The CRSH blog was established to serve as a knowledge source for relationship and sexual health. Through Dr. Kort, this blog explores diverse sex topics ranging from sex addiction to gender identity to relationship building strategies.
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It's healthy and normal to want to bring out the best in your child, but sometimes, parents place too much pressure on their kids and this is when the trouble begins.
Living up to a parent's high expectations can cause needless anxiety, frustration and stress, which may lead to resentment and rebellion. Sometimes, a child simply will give up because the pressure to achieve is too much to handle.
Setting high expectations for our children isn't necessarily a bad thing. Parents want their children to succeed, but when they get overly involved and set seemingly unachievable goals, your child may not be able to live up to these expectations. The result: your child can have nightmares, seek out underachieving friends, turn to drugs or even harm themselves.
What are the signs? What should I do?
As providers and caretakers, parents often view the world of their children as care free, worry free, and full of fun and adventure. After all, kids don't have any of the responsibilities or pressures parents do. What do kids have to worry about?
Plenty! Our children can experience constant pressure from friends, school or families, and, with social media, there is no escape from what is worrying or troubling them. In fact, social media can intensify their feelings.
Build a life worth living!
Do you find yourself struggling to hang onto interpersonal relationships as well as having a healthy relationship with yourself?
Have people told you they walk on eggshells around you because your reactions are very intense, exaggerated and over the top?
If you answered "yes" to these questions, you may be suffering from Borderline Personality Disorder (BPD), a term that describes people who border on neurotic as well as psychotic thinking and behavior. These individuals also may experience intense episodes of anger, depression or anxiety that may last a few hours or even a few days.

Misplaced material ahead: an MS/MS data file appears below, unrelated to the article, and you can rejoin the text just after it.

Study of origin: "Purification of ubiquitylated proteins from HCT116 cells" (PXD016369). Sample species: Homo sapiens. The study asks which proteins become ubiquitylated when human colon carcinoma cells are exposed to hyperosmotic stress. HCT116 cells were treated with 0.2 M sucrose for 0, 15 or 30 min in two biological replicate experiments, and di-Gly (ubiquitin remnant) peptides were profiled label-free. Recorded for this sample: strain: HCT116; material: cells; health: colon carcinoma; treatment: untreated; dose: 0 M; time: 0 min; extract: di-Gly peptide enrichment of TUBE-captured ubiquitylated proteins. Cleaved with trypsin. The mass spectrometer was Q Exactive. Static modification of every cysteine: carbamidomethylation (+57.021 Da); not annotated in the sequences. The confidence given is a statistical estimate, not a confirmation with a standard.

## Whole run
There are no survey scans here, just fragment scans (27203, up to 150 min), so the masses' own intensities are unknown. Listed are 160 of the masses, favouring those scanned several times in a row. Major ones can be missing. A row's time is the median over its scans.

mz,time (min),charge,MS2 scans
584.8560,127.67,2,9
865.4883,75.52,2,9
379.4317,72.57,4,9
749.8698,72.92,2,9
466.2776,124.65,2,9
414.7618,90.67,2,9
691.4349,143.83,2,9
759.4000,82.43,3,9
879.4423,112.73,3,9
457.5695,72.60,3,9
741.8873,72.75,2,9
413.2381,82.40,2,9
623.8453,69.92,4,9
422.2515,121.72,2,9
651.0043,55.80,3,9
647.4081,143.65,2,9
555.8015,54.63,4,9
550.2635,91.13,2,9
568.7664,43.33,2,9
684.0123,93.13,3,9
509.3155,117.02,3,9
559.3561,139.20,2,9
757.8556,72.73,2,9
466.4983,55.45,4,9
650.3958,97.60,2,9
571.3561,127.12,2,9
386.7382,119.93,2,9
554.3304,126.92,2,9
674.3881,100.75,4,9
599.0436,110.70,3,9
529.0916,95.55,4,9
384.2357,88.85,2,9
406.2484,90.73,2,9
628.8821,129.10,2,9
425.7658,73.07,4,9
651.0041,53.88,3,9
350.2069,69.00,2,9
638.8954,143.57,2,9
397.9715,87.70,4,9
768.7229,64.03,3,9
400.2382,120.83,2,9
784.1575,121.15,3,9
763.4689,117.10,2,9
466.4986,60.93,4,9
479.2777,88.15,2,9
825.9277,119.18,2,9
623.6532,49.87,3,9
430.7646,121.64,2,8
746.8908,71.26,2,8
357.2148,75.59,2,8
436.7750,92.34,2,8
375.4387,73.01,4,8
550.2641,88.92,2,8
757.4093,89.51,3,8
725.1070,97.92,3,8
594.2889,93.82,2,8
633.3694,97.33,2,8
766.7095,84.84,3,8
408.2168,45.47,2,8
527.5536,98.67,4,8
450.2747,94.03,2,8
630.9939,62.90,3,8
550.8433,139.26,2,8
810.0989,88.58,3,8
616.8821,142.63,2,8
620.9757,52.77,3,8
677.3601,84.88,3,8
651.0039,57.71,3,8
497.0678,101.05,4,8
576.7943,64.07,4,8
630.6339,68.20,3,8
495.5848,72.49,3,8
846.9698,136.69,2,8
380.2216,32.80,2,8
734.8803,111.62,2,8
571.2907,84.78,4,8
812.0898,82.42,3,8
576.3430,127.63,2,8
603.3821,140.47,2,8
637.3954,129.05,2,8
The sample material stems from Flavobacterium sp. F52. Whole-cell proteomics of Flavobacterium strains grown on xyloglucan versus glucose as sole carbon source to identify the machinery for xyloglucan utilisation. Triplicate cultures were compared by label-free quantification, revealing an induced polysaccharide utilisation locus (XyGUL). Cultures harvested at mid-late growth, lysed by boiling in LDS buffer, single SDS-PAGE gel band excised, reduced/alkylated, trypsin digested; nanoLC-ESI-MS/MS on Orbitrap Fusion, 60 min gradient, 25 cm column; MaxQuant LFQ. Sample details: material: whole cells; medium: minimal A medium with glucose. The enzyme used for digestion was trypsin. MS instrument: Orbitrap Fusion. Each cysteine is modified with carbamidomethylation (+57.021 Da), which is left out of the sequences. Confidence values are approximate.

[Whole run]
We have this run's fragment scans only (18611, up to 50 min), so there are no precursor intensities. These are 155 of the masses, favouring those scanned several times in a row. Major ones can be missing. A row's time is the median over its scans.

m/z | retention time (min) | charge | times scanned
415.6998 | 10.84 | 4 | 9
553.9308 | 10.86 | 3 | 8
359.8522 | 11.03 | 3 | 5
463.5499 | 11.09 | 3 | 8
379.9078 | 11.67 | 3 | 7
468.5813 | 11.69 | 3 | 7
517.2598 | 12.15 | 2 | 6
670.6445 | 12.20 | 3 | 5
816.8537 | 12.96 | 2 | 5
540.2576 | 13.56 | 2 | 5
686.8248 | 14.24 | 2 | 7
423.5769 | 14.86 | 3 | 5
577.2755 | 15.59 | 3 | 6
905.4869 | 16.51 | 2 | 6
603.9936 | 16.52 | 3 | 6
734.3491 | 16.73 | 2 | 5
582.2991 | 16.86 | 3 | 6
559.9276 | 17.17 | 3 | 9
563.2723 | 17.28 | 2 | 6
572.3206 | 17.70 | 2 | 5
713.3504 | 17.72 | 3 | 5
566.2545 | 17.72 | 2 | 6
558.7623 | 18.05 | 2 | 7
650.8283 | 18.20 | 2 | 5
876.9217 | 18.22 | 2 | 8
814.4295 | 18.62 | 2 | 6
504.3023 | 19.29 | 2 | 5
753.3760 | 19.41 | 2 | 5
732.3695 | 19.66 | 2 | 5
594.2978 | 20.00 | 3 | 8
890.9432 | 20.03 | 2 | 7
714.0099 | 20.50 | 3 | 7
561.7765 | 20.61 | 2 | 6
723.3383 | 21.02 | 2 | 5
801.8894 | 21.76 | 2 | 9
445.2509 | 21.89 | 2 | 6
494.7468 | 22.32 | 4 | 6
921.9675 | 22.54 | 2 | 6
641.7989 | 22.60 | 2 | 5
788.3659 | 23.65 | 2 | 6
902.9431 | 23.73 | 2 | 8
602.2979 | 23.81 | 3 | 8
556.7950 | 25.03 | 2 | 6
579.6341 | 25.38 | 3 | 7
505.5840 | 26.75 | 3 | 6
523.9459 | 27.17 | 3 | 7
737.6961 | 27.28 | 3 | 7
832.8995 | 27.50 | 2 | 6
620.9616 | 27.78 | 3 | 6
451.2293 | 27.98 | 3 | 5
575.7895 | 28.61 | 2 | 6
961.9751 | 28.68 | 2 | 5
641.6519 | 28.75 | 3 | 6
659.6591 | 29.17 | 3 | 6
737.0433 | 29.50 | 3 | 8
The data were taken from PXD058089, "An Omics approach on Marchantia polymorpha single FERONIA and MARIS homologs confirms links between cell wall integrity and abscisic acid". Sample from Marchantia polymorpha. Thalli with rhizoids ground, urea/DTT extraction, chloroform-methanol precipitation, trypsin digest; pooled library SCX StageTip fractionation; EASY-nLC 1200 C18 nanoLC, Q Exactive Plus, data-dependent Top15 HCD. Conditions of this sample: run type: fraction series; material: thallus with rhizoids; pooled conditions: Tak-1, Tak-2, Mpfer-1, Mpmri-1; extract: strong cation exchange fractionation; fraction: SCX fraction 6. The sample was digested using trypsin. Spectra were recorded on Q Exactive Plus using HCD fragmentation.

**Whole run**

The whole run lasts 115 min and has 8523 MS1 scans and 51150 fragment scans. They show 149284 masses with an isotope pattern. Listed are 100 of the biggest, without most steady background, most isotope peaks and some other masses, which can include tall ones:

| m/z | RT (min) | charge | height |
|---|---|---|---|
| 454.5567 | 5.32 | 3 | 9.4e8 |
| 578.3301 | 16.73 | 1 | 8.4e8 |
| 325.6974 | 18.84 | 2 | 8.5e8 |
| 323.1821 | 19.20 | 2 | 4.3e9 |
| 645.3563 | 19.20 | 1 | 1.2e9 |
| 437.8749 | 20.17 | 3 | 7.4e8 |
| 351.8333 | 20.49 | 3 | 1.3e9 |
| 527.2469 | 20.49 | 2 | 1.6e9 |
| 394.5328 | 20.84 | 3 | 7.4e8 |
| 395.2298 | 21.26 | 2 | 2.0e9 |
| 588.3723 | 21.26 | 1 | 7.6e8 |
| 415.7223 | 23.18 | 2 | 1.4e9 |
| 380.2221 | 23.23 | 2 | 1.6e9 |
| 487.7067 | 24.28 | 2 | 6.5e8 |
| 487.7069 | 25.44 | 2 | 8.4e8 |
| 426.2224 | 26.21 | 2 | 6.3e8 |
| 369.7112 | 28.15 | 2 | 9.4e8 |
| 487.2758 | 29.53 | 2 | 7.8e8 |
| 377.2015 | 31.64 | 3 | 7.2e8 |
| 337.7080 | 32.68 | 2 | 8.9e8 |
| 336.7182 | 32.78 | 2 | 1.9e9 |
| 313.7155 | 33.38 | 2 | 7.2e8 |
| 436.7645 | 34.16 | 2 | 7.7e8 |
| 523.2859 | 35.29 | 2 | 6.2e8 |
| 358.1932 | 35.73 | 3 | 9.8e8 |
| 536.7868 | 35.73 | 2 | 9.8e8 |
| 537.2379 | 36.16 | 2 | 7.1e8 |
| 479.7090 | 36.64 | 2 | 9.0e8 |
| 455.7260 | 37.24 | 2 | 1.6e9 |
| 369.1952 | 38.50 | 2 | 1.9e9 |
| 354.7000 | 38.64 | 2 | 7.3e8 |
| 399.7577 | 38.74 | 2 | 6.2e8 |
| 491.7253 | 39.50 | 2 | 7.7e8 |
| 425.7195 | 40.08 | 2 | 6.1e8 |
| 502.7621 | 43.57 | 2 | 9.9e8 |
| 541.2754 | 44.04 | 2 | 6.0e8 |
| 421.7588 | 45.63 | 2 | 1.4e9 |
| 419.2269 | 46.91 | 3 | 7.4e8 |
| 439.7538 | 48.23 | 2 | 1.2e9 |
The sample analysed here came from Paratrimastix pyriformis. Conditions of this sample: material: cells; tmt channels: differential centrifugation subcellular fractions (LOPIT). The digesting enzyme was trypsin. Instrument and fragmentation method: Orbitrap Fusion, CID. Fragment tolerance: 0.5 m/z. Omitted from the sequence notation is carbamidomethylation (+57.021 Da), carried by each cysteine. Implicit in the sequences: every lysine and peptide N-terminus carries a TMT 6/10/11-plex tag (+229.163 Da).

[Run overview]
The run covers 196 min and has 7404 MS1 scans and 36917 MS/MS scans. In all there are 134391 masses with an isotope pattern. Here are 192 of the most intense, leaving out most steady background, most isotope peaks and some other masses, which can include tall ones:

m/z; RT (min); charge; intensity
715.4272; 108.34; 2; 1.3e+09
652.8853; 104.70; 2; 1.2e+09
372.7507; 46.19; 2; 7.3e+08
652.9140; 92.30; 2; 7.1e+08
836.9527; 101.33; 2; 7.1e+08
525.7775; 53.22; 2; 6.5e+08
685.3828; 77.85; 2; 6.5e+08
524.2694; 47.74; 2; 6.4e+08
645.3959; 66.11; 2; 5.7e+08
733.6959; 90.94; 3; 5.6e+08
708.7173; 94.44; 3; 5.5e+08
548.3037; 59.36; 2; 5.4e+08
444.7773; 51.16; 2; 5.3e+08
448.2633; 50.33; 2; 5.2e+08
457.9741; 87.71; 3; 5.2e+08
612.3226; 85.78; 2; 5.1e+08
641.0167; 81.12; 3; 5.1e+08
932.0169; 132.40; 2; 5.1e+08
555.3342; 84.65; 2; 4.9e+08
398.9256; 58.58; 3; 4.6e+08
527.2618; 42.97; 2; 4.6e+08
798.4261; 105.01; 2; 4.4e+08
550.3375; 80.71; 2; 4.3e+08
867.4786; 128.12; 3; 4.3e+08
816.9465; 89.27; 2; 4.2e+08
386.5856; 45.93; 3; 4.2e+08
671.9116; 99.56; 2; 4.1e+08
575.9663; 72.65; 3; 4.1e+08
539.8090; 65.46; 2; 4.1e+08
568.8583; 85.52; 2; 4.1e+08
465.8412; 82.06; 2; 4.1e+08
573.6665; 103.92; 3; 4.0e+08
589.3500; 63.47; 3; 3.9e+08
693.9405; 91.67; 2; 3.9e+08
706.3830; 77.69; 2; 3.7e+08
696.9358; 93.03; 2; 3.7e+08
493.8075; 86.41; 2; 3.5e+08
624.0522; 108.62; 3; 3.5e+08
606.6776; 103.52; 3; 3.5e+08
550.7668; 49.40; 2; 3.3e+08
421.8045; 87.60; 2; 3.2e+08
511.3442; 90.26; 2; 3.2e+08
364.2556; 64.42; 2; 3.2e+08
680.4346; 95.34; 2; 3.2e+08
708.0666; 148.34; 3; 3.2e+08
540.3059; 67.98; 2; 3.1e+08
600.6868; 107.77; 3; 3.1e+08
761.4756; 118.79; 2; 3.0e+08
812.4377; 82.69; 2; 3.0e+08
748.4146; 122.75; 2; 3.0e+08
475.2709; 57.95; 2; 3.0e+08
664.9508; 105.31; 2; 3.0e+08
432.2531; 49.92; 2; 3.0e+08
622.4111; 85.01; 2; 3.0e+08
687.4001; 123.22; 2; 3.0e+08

The end result: they destroy relationships and themselves.
There is a false misconception that penetration is required in order to have sex 'the right way'. This has lead to misinformation and misunderstandings. The truth is many people enjoy sex without penetration.
Couples often fight over contracts they've never made.” — Mary Klein, sex therapist
One of the phrases we often hear in these chaotic times is “the new normal”—in other words, what was once considered an unquestioned standard has evolved into something we couldn’t have imagined before. Especially when it comes to sexual matters, among the general public there are numerous layers of mistaken assumptions about what is “normal” and acceptable. We sex therapists, however, quickly come to understand that there are dozens, and perhaps hundreds of sexual behaviors that are “normal” in society but seldom openly discussed.
@drjoekort RT @pnetworker: The perspective that therapy is a failure unless people overcome their difficulties once and for all is simplistic. Many pe…
@drjoekort A transman told me that when he presented female and used women’s restroom, lots of talking, even women passing toi… https://t.co/MEN3PDGzL2
@drjoekort Men are stigmatized for having one non-straight thought, women are fetishized for it. #sexualfluidity… https://t.co/09BWJh5yPL
@drjoekort @MarkOTherapist @pnetworker Thank you very much Mark.
@drjoekort RT @Loftyspace: This ridiculousness has to stop. Porn viewing isn’t destroying our kids. Sex isn’t destroying our kids. Ignorance, fear-mon…